The social graph in the Internet context is a graph that depicts personal relations of internet users. In short, it is a model or representation of a social network, where the word graph has been taken from graph theory. The social graph has been referred to as "the global mapping of everybody and how they're related".
The term was popularized at the Facebook F8 conference on May 24, 2007, when it was used to explain how the newly introduced Facebook Platform would take advantage of the relationships between individuals to offer a richer online experience. The definition has been expanded to refer to a social graph of all Internet users.
Since explaining the concept of the social graph, Mark Zuckerberg, one of the founders of Facebook, has often touted Facebook's goal of offering the website's social graph to other websites so that a user's relationships can be put to use on websites outside Facebook's control.
Several issues have come forward regarding the existing implementation of the social graph owned by Facebook. For example, currently, a social networking service is unaware of the relationships forged between individuals on a different service. This creates an online experience that is not seamless, and instead provides for a fragmented experience due to the lack of an openly available graph between services. In addition, existing services define relationships differently.
As of 2010, Facebook's social graph is the largest social network dataset in the world, and it contains the largest number of defined relationships between the largest number of people among all websites because it is the most widely used social networking service in the world. Concern has focused on the fact that Facebook's social graph is owned by the company and is not shared with other services, giving it a major advantage over other services and preventing its users from taking their graph with them to other services when they wish to do so, such as when a user is dissatisfied with Facebook. Google has attempted to offer a solution to this problem by creating the Social Graph API, released in January 2008, which allows websites to draw publicly available information about a person to form a portable identity of the individual, in order to represent a user's online identity. This did not, however, experience Google's desired uptake and was thus retired in 2012. Facebook introduced its own Graph API at the 2010 f8 conference. Both companies monetise collected data sets through direct marketing and social commerce. In December 2016, Microsoft acquired LinkedIn for $26.2 billion.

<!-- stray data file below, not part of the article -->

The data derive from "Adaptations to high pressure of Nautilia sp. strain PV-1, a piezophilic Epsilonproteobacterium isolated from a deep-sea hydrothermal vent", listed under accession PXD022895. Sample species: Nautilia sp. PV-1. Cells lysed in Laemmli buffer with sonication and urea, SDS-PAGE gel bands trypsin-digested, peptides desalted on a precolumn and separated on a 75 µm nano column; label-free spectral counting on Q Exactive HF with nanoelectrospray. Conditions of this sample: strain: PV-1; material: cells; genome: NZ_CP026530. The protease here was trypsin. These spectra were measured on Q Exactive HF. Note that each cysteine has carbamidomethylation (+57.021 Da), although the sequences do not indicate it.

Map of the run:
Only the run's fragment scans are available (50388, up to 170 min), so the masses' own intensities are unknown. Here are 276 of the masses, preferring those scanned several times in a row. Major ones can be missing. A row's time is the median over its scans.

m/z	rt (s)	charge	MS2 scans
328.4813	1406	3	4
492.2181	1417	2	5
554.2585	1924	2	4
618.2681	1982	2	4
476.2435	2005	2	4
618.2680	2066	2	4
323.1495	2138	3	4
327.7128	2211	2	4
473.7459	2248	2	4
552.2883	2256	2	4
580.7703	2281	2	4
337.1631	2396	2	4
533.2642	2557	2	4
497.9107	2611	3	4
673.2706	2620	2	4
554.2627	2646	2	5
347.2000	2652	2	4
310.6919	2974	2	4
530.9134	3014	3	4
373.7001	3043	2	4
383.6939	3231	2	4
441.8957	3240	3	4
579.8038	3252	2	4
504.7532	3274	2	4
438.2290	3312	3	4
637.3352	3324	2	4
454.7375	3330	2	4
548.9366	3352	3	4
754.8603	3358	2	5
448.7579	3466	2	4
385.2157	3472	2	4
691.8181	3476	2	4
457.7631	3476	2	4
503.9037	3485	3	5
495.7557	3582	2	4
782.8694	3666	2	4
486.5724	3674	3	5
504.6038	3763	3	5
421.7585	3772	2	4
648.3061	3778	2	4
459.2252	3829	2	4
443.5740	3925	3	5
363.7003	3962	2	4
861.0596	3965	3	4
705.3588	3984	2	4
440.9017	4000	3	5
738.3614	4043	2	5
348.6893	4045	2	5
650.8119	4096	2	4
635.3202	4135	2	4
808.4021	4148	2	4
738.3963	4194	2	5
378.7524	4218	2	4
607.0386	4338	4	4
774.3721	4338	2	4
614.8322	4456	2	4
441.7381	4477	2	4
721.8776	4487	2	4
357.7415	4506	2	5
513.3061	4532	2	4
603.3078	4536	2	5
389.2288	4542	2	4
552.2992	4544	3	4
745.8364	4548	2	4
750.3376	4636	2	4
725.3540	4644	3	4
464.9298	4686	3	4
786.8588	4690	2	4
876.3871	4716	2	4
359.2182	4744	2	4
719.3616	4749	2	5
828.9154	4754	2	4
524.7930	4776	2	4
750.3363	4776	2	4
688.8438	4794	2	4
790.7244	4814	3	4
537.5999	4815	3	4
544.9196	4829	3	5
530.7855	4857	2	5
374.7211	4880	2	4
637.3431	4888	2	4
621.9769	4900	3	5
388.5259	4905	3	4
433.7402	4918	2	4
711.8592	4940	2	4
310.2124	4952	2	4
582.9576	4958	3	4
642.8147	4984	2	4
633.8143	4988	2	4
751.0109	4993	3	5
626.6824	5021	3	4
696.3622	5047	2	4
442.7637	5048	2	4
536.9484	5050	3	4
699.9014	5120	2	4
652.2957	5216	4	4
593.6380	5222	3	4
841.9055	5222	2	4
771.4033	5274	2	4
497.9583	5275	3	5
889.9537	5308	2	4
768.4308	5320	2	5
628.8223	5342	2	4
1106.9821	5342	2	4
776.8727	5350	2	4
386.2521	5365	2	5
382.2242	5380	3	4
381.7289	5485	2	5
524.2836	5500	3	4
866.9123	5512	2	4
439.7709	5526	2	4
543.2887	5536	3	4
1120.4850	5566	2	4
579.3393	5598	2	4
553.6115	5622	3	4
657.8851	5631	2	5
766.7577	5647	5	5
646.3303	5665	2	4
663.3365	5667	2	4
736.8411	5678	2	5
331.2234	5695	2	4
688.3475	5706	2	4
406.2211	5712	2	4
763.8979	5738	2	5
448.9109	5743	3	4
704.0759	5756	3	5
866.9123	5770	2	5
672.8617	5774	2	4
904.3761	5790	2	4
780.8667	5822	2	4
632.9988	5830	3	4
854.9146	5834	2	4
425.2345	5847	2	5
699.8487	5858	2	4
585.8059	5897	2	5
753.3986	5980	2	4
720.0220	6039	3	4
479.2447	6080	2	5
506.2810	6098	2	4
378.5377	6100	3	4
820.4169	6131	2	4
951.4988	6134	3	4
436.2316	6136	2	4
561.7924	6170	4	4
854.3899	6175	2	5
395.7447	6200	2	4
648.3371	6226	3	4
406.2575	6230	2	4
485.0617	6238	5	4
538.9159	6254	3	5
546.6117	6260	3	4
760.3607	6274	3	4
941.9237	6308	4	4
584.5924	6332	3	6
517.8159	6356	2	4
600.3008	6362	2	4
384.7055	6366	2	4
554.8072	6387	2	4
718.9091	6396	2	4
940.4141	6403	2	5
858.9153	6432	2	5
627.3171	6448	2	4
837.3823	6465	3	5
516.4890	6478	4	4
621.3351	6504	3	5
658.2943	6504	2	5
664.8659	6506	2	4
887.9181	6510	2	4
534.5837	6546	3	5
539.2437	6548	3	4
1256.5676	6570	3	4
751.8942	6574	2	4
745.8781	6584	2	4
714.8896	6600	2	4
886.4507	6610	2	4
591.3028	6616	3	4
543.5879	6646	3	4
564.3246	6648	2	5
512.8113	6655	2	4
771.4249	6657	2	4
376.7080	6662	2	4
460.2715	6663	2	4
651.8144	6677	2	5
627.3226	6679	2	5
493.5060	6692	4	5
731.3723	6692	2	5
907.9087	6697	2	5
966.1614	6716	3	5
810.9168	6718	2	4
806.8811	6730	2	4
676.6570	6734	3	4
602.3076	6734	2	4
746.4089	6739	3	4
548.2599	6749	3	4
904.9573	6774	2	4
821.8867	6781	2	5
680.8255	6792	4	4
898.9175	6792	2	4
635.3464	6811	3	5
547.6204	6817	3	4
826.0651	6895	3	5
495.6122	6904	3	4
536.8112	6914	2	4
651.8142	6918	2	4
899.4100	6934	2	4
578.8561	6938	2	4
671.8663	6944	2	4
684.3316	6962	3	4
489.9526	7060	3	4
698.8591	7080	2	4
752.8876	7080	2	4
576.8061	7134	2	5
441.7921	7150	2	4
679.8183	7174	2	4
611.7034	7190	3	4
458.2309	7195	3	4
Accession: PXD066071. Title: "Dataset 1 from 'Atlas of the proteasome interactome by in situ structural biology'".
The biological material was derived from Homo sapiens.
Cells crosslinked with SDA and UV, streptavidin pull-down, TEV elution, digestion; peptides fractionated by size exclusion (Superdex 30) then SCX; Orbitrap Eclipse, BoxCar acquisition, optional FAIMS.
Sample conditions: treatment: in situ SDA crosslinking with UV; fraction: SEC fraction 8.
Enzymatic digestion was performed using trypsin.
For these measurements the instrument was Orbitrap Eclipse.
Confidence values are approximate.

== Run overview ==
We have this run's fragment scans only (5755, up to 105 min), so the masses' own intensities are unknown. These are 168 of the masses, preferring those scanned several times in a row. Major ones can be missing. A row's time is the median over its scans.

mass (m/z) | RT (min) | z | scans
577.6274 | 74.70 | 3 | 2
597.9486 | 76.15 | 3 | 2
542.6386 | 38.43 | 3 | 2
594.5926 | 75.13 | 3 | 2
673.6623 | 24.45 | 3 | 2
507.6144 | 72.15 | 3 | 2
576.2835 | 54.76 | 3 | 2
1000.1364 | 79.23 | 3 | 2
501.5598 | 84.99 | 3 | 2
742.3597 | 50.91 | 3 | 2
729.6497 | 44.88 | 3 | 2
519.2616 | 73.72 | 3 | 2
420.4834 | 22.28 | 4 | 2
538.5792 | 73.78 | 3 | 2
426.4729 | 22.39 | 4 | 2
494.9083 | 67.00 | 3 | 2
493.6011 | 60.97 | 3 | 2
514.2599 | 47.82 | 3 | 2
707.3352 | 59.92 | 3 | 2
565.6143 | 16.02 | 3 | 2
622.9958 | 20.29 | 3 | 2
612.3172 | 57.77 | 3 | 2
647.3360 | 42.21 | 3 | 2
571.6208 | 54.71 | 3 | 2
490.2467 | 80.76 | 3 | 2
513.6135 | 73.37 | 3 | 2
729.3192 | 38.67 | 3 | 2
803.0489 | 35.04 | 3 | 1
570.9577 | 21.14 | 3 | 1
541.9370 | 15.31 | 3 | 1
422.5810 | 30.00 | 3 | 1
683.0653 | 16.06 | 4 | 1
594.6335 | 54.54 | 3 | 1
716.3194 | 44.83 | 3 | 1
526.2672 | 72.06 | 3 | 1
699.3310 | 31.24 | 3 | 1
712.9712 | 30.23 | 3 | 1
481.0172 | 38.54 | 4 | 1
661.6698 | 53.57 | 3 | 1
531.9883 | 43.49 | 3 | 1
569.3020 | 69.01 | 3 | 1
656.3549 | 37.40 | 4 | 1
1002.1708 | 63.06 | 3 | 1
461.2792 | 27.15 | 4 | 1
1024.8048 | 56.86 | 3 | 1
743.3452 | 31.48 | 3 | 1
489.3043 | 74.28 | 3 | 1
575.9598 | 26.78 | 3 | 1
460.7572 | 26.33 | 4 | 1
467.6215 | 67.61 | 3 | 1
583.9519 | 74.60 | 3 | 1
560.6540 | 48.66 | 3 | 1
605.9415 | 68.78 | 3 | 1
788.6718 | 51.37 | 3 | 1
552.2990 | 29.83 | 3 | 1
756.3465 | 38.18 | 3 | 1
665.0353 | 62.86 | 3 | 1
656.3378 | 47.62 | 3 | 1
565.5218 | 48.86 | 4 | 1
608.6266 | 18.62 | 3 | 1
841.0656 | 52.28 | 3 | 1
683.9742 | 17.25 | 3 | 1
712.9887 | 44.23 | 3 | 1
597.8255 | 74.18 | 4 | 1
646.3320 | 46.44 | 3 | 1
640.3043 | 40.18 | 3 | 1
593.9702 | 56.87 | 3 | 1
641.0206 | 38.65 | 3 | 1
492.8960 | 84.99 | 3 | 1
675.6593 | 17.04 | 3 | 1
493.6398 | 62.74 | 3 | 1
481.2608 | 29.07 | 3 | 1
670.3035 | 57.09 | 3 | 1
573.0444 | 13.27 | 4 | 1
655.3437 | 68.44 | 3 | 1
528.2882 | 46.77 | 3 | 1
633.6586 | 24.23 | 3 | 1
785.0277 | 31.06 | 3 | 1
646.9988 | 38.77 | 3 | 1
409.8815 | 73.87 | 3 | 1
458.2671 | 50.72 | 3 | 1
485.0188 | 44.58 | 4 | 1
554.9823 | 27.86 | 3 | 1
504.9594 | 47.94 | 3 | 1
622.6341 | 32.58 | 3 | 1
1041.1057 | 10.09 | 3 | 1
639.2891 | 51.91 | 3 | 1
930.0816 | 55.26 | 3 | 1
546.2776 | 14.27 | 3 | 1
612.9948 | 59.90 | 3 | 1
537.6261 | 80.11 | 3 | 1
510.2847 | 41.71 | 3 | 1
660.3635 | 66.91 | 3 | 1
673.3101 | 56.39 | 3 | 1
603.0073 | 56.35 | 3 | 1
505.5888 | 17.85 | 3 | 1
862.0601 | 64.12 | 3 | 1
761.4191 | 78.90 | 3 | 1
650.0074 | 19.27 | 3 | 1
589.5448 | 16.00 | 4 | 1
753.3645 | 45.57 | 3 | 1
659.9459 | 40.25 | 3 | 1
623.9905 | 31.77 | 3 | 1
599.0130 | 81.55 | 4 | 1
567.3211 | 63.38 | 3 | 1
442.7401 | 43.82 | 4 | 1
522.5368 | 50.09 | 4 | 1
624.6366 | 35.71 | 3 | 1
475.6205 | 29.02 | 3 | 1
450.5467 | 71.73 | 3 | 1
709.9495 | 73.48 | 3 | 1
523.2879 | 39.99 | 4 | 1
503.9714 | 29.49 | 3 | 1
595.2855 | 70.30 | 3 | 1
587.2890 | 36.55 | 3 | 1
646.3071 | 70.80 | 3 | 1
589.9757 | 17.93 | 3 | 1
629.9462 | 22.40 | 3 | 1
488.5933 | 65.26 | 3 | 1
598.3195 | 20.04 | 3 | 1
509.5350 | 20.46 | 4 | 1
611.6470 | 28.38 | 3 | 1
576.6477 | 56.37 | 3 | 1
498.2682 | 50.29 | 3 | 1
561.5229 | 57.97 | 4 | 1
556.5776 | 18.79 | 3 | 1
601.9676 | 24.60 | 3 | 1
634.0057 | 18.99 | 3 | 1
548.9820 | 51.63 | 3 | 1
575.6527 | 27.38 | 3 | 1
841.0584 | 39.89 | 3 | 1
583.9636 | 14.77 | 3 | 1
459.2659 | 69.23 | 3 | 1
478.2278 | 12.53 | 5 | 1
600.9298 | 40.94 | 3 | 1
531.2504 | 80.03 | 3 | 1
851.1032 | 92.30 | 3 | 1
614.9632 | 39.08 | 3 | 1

Facebook's Graph API allows websites to draw information about more objects than simply people, including photos, events, and pages, and their relationships between each other. This expands the social graph concept to more than just relationships between individuals and instead applies it to virtual non-human objects between individuals, as well.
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